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30 J. Res. Crime & Delinquency 3 (1993)

handle is hein.journals/jrcd30 and id is 1 raw text is: 

                            EDITOR'S INTRODUCTION

   With this issue, we begin publication of Volume 30 of the journal. We plan
to celebrate this landmark in several ways over the coming year. First, the
new  editorial board begins its term with this issue. We look forward to their
participation in shaping the journal in the coming years. And we thank those
who  served as consulting editors and editorial advisors over the past decade.
We  also are pleased to welcome Candace McCoy   as an associate editor of
the journal.
   Second, we will conclude Volume 30 with a symposium issue in Novem-
ber titled The Future ofResearch in Crime and Delinquency. We have invited
essays from  five distinguished scholars discussing current directions of
theory and research. We have asked them to comment  on the contributions
of research to the prevention and control of crime and delinquency, develop
a research and theoretical agenda for the coming decade, and suggest an
infrastructure to support and implement this agenda. We also will publish
commentaries  on the essays from members of our editorial board and other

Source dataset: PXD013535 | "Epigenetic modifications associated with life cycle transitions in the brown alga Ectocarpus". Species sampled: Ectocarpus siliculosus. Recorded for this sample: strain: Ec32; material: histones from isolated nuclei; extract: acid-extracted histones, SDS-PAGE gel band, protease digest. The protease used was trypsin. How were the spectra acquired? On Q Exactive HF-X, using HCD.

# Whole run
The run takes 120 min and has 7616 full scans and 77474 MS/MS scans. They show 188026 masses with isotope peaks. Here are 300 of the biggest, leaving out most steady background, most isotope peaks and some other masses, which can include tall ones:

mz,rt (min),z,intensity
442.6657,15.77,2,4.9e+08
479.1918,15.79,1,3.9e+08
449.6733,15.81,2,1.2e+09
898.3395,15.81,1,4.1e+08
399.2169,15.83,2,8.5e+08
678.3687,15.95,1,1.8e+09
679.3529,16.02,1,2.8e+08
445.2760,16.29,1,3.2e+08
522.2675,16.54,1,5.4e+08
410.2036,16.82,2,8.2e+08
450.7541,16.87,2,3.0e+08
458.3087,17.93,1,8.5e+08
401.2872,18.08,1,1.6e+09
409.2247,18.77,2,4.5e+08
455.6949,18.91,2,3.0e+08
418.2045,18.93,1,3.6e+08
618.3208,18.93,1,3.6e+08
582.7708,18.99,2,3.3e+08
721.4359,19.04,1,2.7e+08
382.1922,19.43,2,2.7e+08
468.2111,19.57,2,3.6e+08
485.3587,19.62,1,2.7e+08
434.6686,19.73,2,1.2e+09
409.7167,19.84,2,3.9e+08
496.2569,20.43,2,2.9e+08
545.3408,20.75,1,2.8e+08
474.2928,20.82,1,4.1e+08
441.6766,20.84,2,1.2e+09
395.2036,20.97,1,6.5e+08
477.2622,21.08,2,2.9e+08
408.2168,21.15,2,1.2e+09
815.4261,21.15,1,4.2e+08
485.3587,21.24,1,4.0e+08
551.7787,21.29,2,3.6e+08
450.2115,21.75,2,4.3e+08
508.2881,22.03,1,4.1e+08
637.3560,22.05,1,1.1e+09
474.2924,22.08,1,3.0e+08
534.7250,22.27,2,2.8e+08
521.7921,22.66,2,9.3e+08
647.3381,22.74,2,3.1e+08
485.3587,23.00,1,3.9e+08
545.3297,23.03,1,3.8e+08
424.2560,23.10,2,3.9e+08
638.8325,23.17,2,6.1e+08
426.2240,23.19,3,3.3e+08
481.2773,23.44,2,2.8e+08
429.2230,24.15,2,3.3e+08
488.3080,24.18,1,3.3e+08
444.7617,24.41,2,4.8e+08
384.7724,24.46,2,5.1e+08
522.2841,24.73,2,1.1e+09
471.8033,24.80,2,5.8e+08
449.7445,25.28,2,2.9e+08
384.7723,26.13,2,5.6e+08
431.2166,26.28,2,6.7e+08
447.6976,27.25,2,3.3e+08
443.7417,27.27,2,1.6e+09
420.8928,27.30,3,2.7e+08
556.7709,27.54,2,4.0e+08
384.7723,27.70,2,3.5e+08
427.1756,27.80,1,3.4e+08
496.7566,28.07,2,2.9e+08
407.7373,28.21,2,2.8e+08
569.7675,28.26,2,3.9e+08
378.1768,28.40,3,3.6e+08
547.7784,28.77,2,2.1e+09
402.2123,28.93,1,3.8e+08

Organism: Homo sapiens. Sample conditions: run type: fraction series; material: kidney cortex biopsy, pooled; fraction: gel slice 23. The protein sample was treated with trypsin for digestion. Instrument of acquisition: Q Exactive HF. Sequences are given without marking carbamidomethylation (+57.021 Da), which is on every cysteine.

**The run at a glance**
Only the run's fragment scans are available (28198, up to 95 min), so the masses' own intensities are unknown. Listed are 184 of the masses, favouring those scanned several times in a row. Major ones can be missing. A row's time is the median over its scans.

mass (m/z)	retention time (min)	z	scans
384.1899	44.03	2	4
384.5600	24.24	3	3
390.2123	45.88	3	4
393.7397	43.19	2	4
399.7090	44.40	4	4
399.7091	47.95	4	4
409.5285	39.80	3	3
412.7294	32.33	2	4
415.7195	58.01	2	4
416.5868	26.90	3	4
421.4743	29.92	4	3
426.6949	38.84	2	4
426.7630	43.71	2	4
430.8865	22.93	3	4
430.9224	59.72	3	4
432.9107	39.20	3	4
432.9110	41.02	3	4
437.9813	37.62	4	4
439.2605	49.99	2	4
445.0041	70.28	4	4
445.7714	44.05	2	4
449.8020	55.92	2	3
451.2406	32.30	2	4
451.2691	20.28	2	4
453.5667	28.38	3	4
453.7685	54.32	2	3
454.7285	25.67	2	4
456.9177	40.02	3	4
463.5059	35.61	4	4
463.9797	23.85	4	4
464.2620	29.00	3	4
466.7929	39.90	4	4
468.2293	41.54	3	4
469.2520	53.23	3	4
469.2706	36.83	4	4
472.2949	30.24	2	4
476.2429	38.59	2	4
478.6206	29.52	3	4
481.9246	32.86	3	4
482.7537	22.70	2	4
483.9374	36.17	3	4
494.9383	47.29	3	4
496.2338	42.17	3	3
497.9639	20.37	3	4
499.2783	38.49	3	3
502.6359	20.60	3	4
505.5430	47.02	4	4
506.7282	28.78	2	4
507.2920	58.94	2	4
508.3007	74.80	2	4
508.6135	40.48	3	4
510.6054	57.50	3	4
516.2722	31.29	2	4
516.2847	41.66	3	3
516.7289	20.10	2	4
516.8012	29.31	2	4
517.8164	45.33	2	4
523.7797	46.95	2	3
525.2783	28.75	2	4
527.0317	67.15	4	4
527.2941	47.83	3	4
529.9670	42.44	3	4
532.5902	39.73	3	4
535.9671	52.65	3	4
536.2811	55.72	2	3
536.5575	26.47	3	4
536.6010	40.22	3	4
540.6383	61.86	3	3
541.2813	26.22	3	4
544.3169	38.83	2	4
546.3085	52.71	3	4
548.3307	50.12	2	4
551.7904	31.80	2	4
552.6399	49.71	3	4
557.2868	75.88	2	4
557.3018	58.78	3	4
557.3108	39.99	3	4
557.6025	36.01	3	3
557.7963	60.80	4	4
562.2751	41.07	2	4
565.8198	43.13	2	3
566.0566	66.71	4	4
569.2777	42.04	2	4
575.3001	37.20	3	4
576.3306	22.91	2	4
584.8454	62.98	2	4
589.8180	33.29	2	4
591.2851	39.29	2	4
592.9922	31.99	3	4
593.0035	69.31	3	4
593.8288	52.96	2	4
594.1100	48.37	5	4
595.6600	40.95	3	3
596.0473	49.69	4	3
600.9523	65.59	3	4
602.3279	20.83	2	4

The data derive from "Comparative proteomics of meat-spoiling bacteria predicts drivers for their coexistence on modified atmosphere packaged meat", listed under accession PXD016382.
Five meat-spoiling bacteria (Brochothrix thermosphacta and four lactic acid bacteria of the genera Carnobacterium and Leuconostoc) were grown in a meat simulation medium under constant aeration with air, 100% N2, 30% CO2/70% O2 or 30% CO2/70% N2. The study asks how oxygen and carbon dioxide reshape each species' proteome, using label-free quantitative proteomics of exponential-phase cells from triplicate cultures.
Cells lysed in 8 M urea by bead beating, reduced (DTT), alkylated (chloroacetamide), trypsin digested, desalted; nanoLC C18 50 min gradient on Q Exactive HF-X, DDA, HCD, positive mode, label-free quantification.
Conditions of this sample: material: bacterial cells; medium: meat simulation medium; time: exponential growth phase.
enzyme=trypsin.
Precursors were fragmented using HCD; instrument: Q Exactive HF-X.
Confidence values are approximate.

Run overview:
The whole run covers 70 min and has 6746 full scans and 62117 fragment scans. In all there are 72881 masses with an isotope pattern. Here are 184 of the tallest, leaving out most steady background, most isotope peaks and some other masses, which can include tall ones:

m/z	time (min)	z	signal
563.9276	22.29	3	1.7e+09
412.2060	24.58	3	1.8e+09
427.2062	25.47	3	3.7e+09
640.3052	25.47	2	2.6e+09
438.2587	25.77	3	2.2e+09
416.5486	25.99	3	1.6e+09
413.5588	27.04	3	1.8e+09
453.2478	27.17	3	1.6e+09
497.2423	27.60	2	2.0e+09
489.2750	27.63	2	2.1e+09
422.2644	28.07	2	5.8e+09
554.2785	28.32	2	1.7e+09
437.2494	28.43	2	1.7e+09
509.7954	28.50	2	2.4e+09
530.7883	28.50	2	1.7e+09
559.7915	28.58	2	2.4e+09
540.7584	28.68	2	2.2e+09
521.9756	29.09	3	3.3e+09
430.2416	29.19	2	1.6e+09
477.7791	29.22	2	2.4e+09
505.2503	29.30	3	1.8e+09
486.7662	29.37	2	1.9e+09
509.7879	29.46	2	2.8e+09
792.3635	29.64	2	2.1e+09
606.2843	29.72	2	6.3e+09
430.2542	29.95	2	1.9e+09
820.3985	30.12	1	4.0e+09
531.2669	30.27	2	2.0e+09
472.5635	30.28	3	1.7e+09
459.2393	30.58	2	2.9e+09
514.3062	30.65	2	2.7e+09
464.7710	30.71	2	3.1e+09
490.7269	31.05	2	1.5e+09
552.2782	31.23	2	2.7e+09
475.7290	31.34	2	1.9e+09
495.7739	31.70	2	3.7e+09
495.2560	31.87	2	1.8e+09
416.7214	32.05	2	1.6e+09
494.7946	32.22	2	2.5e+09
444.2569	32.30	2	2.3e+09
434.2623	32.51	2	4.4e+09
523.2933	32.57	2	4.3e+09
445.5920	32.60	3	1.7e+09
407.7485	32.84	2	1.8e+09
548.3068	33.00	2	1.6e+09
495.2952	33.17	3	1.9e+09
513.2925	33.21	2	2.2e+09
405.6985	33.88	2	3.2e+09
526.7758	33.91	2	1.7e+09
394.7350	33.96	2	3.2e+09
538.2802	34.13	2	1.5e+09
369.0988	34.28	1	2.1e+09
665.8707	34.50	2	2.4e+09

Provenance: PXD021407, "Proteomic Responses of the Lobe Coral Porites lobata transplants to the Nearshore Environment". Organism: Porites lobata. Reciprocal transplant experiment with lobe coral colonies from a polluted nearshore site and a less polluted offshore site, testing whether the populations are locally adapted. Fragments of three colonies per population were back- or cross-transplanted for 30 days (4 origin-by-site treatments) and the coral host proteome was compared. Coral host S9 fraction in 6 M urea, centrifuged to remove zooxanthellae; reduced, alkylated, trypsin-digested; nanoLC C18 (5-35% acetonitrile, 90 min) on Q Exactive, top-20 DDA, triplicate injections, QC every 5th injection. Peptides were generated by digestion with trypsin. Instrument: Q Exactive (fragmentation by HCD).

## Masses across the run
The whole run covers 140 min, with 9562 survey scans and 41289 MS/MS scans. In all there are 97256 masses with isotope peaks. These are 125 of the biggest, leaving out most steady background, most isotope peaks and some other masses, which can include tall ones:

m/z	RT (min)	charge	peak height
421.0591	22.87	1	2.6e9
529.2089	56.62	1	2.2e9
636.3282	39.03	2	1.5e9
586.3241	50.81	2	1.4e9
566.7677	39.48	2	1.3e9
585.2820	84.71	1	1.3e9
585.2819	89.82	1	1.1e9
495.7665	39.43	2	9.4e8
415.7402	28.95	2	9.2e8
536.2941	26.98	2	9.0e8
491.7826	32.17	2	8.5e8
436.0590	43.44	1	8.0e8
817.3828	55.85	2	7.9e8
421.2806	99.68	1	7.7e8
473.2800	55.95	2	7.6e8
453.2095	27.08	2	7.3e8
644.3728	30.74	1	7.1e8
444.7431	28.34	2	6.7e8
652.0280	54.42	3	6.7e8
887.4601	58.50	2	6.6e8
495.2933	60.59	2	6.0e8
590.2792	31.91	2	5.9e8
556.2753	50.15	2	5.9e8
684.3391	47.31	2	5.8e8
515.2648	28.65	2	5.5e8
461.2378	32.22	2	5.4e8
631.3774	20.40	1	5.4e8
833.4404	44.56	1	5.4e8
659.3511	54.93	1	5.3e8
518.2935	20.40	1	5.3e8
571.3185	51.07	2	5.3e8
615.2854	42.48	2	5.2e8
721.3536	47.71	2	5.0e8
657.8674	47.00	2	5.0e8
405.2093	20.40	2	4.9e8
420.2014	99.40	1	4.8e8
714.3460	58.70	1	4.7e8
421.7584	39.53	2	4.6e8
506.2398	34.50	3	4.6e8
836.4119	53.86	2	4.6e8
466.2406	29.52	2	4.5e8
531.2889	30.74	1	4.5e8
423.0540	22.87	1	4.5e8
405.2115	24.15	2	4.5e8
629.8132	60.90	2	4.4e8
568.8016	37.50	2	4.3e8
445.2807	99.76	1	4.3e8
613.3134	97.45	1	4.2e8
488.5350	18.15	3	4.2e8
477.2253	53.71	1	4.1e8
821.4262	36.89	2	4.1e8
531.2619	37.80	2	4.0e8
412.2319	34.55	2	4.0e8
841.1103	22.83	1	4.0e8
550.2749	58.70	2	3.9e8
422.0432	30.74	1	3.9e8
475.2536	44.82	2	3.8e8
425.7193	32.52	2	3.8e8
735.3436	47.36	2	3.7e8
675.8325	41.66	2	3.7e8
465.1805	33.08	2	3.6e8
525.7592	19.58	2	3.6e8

Third, the articles and commentary in this issue make important contribu-
tions that help launch this special year for the journal. A General Theory of
Crime  (Gottfredson and Hirschi 1990) has generated important debate (see
Barlow  1991; Akers 1991) but little empirical research. The two empirical
tests in this issue begin the process of specification, elaboration, and modi-
fication of this theory. These articles also illustrate the diversity of method
and crime problems that will be part of the empirical literature in this debate.
Grasmick,  Tittle, Bursik, and Arneklev analyze data from a general popula-
tion survey and find that self-control interacts with criminal opportunity to
predict measures of crimes. Keane, Maxim, and Teevan analyzed data from
a roadside survey to show that self-control predicts driving under the influ-
ence of alcohol. These studies raise the delicate question of self-control as
an enduring personality trait or predisposition and the precise role of criminal
opportunity in the specification of the theory. In their commentary on these
articles, Hirschi and Gottfredson remind us that self-control is not the holy
grail of an enduring personality trait predisposing people toward crime. They
restate the importance of separating the act and the actor and acknowledge
the mediating effects of opportunities and other situational constraints.
@ 1993 Sage Publications, Inc.

from the SAGE Social Science Collections. All Rights Reserved.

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